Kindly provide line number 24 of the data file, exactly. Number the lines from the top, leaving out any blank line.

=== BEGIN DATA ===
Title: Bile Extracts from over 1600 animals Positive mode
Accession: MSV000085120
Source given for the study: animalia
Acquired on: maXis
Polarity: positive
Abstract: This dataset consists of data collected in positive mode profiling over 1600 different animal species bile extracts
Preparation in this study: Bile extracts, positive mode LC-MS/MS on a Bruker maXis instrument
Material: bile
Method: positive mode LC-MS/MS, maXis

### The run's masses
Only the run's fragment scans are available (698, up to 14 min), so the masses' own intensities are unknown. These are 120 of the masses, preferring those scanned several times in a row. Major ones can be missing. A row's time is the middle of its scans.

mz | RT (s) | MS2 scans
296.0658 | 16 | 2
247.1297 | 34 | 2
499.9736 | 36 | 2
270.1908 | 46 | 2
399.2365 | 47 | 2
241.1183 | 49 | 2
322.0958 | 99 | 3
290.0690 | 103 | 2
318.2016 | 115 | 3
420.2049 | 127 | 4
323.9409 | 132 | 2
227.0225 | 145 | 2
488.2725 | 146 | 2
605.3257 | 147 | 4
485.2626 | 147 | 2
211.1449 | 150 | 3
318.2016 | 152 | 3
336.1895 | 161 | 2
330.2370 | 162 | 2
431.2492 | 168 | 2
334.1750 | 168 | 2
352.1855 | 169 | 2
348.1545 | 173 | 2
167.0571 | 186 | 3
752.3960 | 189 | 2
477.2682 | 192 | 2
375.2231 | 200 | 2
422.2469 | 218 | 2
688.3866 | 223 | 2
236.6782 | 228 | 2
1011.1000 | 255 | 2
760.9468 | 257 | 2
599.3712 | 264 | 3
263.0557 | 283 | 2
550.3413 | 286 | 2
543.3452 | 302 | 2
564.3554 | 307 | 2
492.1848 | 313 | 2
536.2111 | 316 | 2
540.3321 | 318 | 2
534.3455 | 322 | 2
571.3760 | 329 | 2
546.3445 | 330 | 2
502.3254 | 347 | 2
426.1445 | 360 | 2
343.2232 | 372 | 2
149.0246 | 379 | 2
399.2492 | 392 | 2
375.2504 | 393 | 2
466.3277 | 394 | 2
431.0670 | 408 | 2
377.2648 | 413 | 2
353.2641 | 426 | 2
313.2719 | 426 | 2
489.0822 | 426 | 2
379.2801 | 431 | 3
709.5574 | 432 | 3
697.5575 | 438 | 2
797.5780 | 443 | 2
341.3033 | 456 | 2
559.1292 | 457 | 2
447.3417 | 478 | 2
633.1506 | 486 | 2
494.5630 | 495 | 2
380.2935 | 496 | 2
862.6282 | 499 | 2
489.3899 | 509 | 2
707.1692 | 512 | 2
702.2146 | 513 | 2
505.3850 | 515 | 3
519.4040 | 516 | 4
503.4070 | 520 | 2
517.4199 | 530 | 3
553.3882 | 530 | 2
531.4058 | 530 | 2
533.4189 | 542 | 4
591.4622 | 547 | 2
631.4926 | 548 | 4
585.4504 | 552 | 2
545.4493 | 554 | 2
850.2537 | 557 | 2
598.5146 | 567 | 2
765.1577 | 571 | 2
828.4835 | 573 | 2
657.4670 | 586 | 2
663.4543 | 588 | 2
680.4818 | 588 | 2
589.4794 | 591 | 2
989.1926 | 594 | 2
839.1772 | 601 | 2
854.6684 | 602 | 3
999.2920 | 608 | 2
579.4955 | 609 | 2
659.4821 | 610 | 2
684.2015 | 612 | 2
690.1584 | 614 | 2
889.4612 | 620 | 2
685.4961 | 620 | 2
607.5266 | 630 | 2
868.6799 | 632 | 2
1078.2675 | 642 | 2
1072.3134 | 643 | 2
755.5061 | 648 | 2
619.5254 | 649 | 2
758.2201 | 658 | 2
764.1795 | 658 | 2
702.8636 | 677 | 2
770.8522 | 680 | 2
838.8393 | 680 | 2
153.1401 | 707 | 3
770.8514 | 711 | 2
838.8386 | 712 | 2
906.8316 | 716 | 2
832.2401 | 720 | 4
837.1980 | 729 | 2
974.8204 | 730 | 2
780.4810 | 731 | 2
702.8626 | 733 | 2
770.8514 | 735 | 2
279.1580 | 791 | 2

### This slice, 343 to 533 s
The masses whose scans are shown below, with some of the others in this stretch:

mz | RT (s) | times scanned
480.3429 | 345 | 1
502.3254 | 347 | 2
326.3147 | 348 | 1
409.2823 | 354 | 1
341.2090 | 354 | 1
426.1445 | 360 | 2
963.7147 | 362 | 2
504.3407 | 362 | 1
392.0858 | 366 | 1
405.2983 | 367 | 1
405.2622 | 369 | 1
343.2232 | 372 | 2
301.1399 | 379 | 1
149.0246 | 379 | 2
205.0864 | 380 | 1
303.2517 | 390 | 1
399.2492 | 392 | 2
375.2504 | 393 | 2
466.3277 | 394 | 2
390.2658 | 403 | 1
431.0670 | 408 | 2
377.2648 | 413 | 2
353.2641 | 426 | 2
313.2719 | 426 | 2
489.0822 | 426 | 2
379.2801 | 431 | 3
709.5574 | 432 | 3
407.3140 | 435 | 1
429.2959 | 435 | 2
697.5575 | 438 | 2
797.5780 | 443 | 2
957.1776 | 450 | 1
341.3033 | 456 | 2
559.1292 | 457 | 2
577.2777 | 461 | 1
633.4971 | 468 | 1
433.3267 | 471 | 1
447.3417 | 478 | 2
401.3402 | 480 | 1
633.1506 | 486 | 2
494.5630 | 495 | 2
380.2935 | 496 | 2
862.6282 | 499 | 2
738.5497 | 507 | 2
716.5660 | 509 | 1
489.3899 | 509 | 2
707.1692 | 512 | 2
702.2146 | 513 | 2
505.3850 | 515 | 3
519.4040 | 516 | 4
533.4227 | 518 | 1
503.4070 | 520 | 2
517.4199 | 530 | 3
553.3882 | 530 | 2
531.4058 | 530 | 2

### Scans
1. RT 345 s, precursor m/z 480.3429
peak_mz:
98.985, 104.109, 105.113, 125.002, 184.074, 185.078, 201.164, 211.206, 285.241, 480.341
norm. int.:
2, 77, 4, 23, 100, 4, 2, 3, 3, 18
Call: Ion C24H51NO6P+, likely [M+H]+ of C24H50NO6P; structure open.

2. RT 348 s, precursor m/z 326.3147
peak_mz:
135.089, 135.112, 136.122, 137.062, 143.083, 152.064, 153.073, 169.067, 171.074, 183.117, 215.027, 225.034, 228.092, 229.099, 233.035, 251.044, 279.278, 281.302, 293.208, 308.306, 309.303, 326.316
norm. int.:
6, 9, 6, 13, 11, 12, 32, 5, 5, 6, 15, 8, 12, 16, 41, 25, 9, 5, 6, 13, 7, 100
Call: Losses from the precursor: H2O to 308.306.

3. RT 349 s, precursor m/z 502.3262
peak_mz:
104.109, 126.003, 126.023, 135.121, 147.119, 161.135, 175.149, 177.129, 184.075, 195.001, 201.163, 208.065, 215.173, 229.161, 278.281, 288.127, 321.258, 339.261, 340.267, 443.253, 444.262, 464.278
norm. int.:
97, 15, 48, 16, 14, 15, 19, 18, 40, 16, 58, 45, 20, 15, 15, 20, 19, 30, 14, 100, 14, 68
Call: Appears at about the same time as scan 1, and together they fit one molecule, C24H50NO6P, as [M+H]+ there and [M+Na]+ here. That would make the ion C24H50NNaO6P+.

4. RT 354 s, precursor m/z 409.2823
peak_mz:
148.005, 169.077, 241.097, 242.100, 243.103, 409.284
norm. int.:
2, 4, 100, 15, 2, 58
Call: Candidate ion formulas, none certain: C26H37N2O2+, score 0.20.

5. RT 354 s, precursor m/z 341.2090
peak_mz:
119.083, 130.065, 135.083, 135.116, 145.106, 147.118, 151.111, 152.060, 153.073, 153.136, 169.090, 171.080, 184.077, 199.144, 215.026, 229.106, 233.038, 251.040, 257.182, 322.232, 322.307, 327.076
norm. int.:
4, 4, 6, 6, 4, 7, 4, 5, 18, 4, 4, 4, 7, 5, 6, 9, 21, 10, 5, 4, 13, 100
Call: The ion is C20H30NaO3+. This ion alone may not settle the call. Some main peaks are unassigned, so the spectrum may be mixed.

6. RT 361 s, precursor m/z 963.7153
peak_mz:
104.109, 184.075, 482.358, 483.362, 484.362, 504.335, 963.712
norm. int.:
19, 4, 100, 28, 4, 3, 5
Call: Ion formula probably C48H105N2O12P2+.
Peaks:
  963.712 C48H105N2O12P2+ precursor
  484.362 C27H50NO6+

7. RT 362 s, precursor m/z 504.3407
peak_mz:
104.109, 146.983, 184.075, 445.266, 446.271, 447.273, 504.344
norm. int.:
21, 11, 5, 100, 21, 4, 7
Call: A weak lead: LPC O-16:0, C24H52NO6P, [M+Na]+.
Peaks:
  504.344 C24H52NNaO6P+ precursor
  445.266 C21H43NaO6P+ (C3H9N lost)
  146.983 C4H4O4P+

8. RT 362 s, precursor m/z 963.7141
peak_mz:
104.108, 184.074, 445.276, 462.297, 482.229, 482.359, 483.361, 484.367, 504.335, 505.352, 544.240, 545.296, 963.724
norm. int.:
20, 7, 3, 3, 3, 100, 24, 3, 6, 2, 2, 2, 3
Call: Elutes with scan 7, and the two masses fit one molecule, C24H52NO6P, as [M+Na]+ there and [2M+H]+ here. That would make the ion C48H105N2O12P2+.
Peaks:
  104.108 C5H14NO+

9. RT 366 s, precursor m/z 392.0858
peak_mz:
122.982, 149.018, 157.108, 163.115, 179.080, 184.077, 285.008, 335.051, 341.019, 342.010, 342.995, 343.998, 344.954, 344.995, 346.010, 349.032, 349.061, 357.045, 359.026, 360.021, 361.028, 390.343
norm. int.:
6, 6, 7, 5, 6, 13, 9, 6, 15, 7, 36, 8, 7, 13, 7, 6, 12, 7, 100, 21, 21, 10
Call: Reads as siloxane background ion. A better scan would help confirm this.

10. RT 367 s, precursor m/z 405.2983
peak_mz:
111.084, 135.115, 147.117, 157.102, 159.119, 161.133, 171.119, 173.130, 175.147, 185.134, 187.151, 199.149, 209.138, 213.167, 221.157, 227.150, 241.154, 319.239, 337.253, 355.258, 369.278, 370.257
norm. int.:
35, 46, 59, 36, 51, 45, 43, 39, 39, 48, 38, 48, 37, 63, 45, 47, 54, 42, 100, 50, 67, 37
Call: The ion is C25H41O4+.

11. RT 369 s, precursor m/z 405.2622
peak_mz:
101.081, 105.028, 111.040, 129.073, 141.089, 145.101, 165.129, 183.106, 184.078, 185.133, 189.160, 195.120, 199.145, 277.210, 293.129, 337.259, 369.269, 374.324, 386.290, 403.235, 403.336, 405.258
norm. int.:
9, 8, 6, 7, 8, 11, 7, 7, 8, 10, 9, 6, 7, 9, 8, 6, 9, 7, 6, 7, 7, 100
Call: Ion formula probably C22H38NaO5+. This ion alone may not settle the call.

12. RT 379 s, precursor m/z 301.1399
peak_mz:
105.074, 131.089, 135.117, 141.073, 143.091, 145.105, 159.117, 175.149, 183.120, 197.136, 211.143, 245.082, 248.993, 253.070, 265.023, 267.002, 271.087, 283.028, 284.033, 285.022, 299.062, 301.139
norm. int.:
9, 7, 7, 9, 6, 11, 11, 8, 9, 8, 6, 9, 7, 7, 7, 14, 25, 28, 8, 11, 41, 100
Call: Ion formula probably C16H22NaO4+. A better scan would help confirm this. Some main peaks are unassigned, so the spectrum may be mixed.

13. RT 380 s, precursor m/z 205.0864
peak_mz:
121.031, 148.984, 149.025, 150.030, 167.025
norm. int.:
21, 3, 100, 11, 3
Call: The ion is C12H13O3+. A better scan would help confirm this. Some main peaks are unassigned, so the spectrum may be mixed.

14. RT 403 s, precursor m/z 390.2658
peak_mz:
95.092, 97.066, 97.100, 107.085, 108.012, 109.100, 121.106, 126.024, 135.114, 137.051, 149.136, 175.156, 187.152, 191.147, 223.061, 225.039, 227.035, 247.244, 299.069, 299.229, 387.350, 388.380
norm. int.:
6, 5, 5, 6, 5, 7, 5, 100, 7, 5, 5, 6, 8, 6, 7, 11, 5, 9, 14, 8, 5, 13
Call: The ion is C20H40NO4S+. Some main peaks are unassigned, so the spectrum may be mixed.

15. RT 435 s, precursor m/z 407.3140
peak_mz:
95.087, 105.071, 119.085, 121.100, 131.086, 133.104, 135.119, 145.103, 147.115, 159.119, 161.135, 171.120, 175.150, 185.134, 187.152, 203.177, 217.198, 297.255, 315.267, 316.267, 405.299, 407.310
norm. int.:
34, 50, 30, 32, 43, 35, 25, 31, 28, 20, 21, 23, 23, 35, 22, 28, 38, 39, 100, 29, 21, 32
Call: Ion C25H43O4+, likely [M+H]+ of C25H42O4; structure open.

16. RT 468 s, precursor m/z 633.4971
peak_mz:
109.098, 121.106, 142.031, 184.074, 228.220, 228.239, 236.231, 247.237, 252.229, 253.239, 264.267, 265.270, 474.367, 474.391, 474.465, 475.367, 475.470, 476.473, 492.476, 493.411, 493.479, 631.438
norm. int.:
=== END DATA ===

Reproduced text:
227.0225 | 145 | 2